Student Research the Center of Success
Live Correspondent: Throughout my career, one of the questions I often ask students during an initial meeting is “Have you done an internship, research or any creative work as part of your undergraduate experience?” In most cases, I ask this question unconsciously because that is how I was educated as an undergrad.
The response that I get from students depends on the institution and its culture. Surprisingly more students at non-research intensive campuses tend to respond positively to this question than those at research-intensive universities or colleges.
This outcome is not what one would predict, and while I have not done a scientific survey, I can safely surmise that factors such as faculty-to-student ratio and institutional culture play a role.
As an academic, when asked what I consider to be my most important accomplishment, the first thought that comes to mind is the international summer research experiences for undergraduates (REU) program funded by the National Science Foundation that I ran in Ghana from 2002 to 2016.
Without taking away anything from the courses that I taught for over two decades and the students who worked in my lab, this program led to the most measurable outcomes because of its impact on the education on the participants. In addition, I have kept in touch with them and know the current roles and affiliations of 98 percent of the participants.
About 75 percent have either earned or are enrolled in programs that will lead to their doctorates. To understand what made this research program so special, let me share the story with you.
After leading two REU domestic programs at Towson University and James Madison University, I started wondering how to use my international background to enhance the experiences of the participants. A quick survey in 2001 indicated that there was only one international REU program in sub-Sahara Africa so there was an opportunity to fill this gap.
When I first floated a proposal to run an REU program in Ghana with the NSF Biology Directorate, the immediate response was negative. The program director was not sure that panelists would support the program due to lack of knowledge about how research was done in a developing country.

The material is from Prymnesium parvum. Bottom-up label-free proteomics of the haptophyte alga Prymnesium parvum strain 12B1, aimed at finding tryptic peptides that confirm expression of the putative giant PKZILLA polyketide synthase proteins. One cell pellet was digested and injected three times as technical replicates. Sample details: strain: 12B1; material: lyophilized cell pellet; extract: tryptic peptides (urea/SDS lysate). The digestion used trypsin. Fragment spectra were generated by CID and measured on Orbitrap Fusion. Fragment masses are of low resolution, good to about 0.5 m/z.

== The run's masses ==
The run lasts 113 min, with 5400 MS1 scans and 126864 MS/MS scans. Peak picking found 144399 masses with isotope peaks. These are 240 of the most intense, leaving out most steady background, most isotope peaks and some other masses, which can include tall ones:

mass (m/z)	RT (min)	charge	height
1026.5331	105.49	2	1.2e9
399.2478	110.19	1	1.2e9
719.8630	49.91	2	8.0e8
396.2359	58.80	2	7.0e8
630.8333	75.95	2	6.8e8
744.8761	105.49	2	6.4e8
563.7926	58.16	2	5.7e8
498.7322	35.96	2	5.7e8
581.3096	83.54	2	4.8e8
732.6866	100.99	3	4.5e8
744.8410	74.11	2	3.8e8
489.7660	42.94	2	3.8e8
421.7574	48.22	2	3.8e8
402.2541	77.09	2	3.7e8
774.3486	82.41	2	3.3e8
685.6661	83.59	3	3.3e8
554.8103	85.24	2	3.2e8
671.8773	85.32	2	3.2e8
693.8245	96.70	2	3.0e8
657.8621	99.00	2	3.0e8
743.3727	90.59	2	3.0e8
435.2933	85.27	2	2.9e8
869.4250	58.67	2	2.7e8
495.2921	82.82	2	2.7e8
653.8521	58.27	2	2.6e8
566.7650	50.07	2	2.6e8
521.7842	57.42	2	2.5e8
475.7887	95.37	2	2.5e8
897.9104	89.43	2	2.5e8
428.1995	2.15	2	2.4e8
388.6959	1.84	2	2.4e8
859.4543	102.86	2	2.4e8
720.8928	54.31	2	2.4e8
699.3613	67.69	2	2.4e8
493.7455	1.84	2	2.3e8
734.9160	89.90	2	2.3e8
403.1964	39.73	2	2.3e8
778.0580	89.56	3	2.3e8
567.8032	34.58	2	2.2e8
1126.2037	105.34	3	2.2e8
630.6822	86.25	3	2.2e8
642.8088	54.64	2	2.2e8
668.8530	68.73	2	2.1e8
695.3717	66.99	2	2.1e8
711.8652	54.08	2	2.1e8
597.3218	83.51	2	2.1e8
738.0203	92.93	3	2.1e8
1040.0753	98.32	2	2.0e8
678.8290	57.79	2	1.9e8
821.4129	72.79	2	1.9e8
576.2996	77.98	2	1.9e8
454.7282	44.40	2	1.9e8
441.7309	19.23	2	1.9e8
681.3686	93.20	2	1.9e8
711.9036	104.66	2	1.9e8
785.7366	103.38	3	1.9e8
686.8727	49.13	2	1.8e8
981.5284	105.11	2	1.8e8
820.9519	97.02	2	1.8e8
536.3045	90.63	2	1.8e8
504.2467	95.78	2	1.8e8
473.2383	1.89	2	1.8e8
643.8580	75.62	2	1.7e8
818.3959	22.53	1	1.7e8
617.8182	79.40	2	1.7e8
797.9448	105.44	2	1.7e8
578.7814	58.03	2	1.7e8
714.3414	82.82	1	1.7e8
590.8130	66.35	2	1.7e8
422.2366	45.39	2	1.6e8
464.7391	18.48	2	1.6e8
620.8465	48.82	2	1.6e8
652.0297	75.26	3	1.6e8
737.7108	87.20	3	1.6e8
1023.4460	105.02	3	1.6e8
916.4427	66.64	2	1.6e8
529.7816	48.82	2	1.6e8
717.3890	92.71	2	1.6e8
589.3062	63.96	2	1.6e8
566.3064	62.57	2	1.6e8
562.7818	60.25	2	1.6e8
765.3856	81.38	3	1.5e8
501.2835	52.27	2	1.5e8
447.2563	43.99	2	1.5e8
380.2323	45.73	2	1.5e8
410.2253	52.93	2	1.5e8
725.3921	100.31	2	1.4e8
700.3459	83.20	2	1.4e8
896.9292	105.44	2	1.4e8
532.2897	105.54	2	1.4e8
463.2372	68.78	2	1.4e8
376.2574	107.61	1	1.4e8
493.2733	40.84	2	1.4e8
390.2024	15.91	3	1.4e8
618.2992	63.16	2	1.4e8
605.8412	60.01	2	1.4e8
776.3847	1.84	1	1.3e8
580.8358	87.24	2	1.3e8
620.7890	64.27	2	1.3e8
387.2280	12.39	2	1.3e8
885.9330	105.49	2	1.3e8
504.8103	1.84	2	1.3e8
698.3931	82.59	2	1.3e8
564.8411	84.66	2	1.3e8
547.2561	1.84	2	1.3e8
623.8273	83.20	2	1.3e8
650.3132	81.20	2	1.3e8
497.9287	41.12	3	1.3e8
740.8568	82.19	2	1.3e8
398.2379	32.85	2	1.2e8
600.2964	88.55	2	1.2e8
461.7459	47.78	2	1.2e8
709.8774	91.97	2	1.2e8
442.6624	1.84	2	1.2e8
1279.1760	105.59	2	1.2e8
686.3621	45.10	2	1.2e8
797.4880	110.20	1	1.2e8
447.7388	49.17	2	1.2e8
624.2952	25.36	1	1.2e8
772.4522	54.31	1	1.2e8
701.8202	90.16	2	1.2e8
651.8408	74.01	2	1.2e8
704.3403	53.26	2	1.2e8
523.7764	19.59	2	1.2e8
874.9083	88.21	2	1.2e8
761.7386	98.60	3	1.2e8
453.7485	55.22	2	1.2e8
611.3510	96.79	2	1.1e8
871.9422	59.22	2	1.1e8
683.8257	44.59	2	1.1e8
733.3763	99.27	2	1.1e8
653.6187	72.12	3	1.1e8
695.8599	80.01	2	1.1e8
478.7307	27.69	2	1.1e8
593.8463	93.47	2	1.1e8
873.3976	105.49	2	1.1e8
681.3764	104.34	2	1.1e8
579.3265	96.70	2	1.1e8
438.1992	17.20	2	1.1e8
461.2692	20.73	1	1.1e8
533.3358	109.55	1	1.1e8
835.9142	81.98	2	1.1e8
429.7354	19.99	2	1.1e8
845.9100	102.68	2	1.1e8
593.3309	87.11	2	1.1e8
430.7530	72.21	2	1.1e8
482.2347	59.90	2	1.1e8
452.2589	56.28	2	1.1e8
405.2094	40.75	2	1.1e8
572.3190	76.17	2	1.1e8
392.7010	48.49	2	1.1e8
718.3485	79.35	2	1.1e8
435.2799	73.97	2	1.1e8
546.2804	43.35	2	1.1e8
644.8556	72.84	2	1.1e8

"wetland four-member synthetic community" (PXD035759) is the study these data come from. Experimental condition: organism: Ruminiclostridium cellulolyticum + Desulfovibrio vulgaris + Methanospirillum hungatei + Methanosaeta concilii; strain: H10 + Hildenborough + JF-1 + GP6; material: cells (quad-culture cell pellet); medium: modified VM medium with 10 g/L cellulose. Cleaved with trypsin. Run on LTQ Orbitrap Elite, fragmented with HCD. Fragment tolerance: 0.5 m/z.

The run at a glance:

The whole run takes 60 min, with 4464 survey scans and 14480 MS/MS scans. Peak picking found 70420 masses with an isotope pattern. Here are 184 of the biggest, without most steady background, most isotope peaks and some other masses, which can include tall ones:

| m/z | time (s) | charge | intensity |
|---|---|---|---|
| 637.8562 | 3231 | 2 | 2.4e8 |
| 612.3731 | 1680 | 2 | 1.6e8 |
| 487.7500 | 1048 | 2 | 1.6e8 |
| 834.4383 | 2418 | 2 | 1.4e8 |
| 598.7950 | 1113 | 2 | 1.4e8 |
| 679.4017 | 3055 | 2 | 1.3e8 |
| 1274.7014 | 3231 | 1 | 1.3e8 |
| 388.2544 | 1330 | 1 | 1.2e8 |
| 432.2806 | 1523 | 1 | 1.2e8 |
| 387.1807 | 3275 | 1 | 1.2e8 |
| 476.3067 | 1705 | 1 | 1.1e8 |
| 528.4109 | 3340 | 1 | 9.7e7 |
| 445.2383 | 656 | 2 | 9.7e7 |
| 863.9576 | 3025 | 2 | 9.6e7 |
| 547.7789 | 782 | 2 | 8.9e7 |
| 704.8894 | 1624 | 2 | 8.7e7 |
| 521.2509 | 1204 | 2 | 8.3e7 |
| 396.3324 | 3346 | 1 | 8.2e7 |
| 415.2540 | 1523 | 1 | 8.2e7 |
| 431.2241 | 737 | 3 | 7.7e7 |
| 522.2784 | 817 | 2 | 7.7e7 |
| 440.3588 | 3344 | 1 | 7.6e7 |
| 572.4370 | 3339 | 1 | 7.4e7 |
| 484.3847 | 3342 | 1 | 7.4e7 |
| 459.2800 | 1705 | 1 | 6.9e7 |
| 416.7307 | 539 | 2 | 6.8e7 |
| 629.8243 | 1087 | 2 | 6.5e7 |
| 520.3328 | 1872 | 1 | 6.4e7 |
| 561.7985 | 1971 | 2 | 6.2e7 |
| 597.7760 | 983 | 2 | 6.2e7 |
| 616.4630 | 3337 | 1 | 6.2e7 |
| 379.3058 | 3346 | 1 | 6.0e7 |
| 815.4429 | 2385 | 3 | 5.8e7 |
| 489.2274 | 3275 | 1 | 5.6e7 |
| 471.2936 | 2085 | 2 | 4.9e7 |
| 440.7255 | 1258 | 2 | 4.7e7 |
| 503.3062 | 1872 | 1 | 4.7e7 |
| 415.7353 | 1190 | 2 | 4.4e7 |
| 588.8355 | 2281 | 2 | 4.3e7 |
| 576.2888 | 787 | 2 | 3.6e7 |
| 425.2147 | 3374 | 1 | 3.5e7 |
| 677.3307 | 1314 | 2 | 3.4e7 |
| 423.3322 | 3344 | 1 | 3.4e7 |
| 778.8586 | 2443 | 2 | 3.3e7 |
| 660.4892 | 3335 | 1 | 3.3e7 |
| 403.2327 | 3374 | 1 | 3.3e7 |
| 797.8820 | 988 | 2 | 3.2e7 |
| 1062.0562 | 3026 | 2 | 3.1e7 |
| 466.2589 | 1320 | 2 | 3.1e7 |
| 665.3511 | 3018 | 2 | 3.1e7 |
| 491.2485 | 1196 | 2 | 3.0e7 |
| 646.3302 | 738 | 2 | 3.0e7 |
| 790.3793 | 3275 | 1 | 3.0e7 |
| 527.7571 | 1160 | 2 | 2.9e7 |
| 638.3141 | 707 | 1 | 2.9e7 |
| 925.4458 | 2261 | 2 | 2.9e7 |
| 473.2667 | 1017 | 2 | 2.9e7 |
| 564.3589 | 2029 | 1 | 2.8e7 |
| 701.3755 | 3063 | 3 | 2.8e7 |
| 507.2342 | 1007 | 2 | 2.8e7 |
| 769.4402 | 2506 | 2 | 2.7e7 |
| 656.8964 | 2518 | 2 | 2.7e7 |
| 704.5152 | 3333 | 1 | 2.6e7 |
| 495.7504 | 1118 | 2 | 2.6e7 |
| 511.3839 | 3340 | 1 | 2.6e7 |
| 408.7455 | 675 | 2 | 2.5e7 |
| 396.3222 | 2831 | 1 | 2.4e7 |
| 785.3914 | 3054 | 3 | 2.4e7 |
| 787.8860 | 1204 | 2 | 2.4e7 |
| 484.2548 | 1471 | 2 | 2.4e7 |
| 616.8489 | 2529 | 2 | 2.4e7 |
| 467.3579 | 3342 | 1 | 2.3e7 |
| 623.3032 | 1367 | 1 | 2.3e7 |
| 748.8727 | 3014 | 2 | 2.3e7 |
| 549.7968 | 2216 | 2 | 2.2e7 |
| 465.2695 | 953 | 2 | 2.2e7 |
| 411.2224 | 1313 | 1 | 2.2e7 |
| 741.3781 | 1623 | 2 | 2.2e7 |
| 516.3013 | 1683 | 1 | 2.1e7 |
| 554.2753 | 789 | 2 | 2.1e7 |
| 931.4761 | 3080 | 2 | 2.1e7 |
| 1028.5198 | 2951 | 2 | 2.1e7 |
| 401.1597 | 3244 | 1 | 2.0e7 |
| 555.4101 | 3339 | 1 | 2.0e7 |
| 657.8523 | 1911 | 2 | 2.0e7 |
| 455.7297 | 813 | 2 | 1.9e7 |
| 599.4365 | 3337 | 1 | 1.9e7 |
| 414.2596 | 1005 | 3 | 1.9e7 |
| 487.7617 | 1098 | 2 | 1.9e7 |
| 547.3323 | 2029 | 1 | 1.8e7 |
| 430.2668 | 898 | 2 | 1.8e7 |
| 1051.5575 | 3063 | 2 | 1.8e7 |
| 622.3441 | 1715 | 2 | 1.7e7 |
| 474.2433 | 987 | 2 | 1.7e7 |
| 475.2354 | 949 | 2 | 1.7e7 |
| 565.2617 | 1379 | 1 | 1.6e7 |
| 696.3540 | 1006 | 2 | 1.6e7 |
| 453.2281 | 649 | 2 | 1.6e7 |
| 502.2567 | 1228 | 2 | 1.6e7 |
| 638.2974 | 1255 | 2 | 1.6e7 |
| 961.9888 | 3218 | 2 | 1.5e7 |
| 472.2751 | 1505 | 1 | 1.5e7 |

Fortunately, the program director called me back a few days later to offer an opportunity to carry out a two-year pilot program to demonstrate the feasibility of running a summer research program at a university in Ghana.
That started the 15-year program that took 118 undergraduates to Ghana to carry out research in sub-disciplines ranging from aquatic ecology, environmental toxicology, entomology, ethnobotany, fisheries through malacology to taxonomy.
This program was run from the four previous universities at which I worked before coming to Millersville University. As part of the evaluation process, the program was designed to help students develop four basic skills in addition to the content or knowledge development.
The first skill was critical thinking. Upon acceptance into the program, students worked with their faculty mentors in Ghana to identify a project. This process involved reviewing the literature to find gaps that needed to be filled.
In order to come up with good questions, students had to analytically figure out what was missing in our current knowledge about the topic. That led to developing hypotheses that needed to be tested.
The entire process helped students sharpen their critical thinking skills. After orientation at the host institution in the United States, students traveled as a group to the University of Cape Coast (UCC) in the Central Region of Ghana. The first week was used for onsite orientation followed by designing projects that were carried out over a six-week period.
Because of the lack of highly sophisticated or state-of-the-art equipment in the UCC labs, creativity was highly required in the designing of projects to address carefully selected scientific questions. Often, these projects were initially designed based on modern equipment found in a typical lab in the U.S., but upon arrival in Ghana the students quickly realized that they had to use fundamental equipment.
On other occasions, students developed their hypotheses based on limited knowledge about UCC and the surrounding area. This situation provided opportunities for them to be creative.
For example, one student designed a project that aimed at examining how familiar Ghanaians were about a particular disease based on their proximity to an information center. The initial project was designed by the student to focus on quantitative analysis.
During preliminary data collection after arriving at UCC, the student realized that almost everyone he interviewed knew about the disease. In order to carry out a valid project, the student worked with his faculty mentor to shift the focus of the project to qualitative analysis instead.
An intense level of creativity was required to design a viable project and the student was able to do so after several efforts
Dhaka, 28 April(campuslive24.com)//MI